Around 35% return filers declare zero income: Tarin
KARACHI: Around 35 per cent of the total return filers declare zero income, a senior government official said on Monday.
According to a statement issued by the Karachi Chamber of Commerce and Industry (KCCI), Federal Finance and Revenue Minister Shaukat Tarin met the business community on Sunday to discuss the Tax Laws (Third Amendment) Ordinance, 2021, which was promulgated on September 15, 2021 through a presidential order.
Tarin categorically said that victimisation was definitely not the purpose of the ordinance, which was purely for non-filers and those under-filers who file zero tax.
“It was a matter of concern that of a total of 2.9 million filers, one million are those who file tax returns and show zero taxable income,” the statement quoted the finance minister, as saying.
“We are intending to take help from artificial intelligence and would examine electricity, gas, telephone bills along with [the] banking transaction activities and other details of such filers and classify them as under-filers who will be asked to submit their taxes through a third party,” the finance minister added.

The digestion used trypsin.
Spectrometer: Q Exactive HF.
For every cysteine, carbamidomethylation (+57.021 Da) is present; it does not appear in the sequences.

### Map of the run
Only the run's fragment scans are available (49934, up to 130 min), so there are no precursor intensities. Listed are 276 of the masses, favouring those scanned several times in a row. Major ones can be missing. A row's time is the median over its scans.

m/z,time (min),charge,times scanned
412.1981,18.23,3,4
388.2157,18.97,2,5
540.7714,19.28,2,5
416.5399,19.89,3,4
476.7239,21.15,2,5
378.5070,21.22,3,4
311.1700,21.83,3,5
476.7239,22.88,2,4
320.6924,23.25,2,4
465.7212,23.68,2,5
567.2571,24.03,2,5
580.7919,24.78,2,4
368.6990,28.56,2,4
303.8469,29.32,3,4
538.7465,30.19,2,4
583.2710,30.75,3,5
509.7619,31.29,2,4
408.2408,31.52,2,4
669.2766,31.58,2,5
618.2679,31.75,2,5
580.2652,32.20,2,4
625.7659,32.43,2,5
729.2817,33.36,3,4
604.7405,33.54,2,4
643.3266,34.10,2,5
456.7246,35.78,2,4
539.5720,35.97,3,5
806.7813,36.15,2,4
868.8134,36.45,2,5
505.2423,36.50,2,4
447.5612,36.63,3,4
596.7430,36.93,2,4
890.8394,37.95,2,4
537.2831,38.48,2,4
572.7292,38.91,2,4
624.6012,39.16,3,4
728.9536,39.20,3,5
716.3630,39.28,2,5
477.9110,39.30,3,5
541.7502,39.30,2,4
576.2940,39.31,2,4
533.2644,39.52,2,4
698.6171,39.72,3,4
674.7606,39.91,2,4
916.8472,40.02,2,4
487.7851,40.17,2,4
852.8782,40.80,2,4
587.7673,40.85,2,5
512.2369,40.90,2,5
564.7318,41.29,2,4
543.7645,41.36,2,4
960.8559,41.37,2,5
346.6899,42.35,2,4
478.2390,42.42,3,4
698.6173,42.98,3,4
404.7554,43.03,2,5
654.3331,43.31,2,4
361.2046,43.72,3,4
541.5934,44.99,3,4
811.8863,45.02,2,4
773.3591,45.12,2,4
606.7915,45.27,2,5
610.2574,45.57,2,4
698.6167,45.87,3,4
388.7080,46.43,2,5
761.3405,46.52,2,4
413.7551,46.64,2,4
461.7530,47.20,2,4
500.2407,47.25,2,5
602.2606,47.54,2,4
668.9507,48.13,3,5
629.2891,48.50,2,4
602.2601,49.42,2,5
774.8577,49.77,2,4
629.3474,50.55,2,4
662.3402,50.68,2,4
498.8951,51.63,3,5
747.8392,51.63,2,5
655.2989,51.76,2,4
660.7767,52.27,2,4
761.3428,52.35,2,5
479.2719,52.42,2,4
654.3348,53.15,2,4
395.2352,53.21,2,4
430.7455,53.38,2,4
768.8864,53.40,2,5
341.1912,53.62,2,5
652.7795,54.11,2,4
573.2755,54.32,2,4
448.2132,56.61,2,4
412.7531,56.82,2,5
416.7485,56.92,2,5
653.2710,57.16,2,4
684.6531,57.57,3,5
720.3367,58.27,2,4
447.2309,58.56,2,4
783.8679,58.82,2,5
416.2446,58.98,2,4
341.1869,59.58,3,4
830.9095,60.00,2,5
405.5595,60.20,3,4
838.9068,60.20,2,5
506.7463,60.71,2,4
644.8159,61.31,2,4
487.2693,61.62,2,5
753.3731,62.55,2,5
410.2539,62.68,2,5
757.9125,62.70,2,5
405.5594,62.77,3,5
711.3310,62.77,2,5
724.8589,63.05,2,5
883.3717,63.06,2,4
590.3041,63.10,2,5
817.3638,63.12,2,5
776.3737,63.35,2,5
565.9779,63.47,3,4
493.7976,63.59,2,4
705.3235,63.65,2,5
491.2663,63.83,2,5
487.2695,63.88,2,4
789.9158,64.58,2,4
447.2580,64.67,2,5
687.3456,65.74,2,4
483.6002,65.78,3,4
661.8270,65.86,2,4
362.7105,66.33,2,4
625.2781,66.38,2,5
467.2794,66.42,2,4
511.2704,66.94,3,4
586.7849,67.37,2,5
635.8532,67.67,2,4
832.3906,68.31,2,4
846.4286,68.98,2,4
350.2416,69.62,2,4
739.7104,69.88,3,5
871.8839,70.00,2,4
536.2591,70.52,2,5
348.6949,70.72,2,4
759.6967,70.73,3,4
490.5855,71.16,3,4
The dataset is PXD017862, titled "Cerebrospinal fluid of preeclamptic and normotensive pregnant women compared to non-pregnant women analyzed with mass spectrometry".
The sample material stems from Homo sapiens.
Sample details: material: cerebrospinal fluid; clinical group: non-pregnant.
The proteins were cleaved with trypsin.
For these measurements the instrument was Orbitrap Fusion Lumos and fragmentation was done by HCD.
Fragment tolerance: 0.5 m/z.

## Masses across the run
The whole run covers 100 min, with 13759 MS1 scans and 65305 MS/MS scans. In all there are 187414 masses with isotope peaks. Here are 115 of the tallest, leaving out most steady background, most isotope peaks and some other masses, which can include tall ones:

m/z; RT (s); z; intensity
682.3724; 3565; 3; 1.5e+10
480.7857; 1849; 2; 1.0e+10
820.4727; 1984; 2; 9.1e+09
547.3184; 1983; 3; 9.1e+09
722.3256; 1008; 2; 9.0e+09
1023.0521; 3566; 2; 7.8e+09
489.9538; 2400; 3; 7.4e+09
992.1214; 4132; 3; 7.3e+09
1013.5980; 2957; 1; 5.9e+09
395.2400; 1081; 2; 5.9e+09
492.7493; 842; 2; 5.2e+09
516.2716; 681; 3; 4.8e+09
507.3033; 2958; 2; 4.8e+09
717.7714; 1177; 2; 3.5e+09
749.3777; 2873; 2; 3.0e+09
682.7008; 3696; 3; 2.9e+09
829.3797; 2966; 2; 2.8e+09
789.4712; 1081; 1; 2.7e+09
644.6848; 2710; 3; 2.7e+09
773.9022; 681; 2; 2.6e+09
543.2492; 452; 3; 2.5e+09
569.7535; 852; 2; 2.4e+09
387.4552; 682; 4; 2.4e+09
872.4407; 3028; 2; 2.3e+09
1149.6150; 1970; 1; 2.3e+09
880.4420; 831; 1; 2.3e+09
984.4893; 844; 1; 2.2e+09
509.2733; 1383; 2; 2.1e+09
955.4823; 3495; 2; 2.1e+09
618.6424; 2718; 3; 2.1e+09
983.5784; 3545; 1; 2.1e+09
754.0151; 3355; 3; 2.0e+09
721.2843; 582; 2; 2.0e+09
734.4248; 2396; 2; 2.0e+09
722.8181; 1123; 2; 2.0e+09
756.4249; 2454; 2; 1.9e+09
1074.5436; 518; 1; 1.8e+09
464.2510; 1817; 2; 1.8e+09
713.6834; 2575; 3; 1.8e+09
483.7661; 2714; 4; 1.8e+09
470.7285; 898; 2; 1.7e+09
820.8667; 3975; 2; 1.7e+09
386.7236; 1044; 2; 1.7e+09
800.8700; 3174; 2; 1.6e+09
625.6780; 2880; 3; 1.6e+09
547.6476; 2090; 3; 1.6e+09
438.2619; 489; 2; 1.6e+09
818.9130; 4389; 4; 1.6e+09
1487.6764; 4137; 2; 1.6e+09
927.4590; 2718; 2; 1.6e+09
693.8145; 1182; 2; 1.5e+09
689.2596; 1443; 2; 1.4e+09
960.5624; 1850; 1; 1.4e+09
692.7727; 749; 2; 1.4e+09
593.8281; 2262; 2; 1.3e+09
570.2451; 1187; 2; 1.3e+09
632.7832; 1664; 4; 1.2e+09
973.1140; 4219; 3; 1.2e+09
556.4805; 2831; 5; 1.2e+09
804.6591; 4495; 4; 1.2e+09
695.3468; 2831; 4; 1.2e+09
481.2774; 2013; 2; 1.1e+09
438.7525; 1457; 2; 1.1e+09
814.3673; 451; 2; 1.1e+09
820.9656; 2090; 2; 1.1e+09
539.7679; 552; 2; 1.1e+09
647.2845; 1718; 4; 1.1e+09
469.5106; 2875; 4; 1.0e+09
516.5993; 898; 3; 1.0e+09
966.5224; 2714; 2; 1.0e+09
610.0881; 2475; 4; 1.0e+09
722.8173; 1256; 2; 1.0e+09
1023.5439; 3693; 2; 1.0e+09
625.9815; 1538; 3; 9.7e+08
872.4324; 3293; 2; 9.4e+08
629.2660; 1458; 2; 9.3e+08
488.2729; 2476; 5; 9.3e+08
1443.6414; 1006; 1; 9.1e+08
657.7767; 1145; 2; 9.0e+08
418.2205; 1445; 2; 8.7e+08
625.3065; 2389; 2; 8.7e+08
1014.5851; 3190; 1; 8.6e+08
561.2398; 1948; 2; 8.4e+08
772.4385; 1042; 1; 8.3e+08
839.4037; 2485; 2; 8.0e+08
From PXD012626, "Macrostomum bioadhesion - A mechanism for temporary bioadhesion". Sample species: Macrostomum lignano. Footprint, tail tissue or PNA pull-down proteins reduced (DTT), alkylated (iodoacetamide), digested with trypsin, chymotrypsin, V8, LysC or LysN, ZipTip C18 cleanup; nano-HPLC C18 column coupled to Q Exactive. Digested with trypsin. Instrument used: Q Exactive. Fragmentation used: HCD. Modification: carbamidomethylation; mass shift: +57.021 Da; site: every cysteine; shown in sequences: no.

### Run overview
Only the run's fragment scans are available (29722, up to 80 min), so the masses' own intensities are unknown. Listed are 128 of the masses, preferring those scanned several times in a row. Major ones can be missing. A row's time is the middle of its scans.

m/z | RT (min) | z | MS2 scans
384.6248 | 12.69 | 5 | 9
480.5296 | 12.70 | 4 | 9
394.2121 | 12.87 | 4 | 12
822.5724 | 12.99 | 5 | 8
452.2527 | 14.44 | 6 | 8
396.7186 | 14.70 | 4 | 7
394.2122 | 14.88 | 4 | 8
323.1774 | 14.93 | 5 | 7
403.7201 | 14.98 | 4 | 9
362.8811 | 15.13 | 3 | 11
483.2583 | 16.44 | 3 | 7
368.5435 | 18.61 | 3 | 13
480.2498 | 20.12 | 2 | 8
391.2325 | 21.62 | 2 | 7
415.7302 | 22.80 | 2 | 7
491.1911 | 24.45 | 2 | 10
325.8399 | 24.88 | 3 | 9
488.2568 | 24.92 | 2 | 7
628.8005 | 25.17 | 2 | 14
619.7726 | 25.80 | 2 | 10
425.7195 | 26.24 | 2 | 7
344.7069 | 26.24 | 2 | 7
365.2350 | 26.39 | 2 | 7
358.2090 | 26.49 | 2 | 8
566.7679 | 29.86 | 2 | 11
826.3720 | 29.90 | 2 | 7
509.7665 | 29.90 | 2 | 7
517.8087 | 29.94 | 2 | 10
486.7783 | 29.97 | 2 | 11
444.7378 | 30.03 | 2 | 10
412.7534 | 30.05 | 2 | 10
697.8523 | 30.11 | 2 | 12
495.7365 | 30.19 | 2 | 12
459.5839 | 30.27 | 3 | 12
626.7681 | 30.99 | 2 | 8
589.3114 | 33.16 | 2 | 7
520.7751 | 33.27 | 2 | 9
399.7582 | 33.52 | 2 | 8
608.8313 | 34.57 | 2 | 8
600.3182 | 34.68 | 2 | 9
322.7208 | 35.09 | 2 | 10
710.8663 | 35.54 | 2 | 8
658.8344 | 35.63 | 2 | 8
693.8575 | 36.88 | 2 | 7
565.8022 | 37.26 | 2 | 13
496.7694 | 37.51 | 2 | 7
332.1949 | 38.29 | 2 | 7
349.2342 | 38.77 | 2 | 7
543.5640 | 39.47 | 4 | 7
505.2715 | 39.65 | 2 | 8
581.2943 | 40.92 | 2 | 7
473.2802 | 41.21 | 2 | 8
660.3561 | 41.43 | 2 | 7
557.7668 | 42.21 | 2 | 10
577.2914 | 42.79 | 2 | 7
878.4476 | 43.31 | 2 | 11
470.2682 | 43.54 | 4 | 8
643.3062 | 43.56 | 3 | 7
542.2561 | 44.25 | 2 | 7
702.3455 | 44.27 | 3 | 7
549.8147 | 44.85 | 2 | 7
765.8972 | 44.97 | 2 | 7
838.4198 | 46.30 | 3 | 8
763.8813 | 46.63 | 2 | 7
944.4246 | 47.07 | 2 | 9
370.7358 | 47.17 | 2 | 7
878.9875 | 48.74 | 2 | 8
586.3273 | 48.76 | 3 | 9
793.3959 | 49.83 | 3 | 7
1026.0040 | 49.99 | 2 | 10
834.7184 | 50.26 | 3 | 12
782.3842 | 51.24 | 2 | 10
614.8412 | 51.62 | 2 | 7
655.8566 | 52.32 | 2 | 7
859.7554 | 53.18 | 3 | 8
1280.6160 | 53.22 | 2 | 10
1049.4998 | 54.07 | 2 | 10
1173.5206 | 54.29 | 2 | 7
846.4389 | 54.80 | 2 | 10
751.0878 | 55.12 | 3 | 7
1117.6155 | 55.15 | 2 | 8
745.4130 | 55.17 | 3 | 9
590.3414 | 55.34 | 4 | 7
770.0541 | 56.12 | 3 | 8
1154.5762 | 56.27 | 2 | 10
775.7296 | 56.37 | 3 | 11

Tarin assured the business community of releasing the drawback of local taxes and levies (DLTL) on a priority basis, adding that DLTL has been extended and it will not be discontinued, while the business community is going to get all its claim on time, as the funds for the purpose had already been allocated in the budget and the pending DLTL claims of Rs32 billion of the last fiscal year will also be settled in the next six months.
He advised the Karachi Chamber of Commerce and Industry (KCCI) to visit Islamabad to discuss their reservations about the new ordinance, besides resolving all the issues on the spot by arranging meetings with Prime Minister Imran Khan, Adviser to the Prime Minister on Commerce and Investment Razak Dawood, Federal Minister for Energy Hammad Azhar and Federal Minister for Industries and Production Makhdoom Khusro Bakhtyar.